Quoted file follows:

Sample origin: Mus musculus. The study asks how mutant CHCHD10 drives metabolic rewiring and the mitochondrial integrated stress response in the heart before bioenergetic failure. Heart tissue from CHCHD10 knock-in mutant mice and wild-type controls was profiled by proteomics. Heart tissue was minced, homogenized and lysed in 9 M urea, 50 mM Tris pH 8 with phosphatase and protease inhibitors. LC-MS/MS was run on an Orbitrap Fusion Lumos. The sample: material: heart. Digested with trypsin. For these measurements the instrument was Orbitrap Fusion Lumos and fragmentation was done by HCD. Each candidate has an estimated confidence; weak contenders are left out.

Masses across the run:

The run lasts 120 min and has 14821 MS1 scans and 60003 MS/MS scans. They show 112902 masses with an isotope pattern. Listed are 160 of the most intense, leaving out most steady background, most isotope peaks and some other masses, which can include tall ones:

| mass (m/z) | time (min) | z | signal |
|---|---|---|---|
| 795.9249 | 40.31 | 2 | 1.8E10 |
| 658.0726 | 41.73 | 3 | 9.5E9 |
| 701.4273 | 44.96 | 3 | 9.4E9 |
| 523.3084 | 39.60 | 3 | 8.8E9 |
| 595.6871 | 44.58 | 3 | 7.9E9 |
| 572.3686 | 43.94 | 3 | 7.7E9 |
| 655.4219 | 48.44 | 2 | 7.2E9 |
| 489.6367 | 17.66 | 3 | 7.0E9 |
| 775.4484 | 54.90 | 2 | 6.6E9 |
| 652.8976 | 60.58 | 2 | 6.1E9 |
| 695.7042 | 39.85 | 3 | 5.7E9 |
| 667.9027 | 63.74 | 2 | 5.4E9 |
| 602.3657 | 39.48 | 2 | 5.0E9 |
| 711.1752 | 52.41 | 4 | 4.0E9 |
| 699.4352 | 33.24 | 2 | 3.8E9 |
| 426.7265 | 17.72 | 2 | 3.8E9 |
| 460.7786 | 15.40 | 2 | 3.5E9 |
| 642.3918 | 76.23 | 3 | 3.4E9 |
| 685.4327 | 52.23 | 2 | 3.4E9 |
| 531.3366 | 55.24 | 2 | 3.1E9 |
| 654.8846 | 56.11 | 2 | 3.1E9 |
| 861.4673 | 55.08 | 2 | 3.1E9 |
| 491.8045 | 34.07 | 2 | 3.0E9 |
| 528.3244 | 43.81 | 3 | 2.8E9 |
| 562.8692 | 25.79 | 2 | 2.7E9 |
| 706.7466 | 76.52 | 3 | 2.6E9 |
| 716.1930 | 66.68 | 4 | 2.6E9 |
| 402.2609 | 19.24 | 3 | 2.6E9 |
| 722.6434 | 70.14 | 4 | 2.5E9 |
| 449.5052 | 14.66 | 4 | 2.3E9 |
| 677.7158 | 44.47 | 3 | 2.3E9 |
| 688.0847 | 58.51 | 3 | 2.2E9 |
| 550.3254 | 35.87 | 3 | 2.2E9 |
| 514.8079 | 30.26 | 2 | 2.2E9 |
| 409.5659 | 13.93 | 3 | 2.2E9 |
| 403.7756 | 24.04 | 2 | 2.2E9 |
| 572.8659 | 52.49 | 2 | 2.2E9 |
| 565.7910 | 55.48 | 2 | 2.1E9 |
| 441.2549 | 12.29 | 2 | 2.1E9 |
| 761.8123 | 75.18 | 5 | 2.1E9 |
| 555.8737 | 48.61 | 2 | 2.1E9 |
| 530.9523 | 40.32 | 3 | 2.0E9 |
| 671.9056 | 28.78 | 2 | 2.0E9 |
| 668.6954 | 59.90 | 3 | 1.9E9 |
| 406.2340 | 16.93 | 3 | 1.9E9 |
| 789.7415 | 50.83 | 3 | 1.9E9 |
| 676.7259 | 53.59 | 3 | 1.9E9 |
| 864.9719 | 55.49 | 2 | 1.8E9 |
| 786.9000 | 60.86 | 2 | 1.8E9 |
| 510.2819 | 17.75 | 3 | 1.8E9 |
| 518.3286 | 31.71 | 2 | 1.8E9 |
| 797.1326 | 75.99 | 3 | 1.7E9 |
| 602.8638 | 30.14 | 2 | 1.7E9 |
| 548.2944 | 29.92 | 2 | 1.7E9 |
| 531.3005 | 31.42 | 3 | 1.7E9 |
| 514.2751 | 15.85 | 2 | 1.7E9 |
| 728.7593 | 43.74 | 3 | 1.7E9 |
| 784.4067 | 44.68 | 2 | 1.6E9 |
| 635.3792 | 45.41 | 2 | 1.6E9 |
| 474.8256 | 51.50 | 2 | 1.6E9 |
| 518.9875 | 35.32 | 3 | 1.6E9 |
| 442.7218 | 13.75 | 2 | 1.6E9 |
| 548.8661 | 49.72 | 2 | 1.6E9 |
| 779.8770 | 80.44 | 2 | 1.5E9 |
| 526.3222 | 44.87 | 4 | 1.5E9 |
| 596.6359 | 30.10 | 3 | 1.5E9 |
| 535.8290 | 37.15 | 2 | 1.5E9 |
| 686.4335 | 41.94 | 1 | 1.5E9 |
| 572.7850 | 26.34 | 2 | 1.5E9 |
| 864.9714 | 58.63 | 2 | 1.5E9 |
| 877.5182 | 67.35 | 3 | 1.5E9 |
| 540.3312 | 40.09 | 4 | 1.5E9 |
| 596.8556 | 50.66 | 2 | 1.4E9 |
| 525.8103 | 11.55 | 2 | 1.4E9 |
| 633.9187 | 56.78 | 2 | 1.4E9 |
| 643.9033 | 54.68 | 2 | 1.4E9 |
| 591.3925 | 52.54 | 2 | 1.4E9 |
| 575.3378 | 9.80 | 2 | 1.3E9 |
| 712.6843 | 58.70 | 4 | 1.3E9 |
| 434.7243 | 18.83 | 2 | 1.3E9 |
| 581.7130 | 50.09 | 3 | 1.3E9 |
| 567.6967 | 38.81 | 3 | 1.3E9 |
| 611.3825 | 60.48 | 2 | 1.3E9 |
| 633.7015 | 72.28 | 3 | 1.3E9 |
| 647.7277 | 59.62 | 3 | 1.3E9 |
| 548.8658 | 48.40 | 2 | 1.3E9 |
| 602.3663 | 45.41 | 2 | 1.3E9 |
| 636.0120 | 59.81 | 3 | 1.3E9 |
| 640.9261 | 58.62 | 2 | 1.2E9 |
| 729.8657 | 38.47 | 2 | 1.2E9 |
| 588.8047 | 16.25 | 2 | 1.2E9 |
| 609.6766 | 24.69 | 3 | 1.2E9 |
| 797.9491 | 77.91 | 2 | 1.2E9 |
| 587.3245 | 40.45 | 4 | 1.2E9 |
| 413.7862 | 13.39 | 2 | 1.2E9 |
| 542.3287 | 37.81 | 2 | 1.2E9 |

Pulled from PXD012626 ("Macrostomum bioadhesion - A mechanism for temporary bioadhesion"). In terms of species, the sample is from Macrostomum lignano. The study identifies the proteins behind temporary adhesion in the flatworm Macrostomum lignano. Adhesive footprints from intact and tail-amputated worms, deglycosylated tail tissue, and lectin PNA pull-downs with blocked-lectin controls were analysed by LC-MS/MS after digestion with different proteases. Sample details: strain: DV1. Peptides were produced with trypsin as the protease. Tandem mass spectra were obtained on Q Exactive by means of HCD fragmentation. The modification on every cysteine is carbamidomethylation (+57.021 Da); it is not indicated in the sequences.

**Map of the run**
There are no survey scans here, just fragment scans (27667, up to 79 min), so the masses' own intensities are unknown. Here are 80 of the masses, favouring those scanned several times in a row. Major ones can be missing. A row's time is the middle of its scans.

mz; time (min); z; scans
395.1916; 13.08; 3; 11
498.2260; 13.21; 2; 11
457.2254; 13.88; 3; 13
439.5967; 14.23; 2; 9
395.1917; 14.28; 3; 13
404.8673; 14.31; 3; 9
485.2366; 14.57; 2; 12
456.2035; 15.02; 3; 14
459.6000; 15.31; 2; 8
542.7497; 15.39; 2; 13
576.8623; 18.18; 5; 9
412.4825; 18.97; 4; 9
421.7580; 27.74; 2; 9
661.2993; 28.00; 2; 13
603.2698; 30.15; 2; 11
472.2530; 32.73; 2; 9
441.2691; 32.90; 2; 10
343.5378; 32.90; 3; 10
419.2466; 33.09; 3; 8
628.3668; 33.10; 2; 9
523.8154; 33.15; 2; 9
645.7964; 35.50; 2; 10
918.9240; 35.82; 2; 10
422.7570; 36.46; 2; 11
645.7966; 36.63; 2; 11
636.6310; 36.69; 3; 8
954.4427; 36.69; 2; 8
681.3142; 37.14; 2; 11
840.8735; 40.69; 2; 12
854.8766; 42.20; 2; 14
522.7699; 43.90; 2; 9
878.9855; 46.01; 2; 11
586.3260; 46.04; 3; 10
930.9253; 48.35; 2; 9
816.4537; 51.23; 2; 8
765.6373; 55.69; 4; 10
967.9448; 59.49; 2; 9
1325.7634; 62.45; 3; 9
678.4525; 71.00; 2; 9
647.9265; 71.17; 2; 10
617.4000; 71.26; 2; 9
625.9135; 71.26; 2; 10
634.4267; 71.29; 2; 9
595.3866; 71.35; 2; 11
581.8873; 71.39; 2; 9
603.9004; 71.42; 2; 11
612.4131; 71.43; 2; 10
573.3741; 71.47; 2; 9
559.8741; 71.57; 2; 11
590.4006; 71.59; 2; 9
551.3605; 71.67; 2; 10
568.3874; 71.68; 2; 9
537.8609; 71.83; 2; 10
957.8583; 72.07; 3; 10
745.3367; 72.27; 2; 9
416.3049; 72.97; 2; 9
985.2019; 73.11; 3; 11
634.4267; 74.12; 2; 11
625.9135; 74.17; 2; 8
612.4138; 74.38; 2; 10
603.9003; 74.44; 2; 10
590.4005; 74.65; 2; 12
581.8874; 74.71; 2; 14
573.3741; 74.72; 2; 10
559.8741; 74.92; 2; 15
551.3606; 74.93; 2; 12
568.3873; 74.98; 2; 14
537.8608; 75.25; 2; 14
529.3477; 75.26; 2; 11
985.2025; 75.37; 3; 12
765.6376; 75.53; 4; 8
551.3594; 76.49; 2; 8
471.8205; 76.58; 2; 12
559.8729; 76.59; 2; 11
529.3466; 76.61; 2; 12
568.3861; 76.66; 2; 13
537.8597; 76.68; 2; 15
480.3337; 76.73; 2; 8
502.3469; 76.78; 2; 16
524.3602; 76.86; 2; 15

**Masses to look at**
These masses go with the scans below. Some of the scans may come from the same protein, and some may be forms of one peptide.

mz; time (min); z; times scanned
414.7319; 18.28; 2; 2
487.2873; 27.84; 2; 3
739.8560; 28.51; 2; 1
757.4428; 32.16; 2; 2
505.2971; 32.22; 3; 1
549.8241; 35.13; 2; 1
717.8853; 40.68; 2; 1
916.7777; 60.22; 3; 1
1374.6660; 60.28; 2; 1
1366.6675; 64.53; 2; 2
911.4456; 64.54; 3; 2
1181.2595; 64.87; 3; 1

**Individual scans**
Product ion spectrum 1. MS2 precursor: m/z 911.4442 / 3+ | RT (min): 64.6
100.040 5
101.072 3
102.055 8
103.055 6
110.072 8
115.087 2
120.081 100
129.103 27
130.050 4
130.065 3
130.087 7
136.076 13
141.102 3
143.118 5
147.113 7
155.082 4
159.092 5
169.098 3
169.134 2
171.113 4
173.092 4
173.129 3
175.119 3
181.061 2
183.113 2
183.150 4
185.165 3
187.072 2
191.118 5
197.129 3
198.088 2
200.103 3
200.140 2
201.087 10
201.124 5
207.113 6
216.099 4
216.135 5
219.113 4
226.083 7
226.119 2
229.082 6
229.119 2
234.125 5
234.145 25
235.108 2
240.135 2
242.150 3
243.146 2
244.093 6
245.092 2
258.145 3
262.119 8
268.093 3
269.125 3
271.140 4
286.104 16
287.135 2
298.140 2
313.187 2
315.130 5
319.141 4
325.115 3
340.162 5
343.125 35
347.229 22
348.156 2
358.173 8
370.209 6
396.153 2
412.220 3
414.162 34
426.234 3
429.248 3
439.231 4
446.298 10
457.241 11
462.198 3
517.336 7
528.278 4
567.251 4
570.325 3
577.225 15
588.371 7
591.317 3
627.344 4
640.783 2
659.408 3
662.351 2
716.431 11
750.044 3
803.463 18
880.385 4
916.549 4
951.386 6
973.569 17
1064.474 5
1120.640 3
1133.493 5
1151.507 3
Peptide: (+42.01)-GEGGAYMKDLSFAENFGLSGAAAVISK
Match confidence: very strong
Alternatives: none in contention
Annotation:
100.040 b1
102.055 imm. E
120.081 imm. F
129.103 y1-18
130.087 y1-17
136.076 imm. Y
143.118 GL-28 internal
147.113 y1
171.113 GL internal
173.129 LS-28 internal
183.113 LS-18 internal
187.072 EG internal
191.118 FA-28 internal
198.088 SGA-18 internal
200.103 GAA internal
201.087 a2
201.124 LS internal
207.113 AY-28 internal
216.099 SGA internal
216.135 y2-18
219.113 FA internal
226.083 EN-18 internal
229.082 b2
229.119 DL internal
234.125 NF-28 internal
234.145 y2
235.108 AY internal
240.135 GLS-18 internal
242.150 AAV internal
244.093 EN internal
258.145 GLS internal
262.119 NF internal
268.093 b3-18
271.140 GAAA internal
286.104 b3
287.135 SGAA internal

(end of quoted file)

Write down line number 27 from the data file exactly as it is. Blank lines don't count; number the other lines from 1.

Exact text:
| 861.4673 | 55.08 | 2 | 3.1E9 |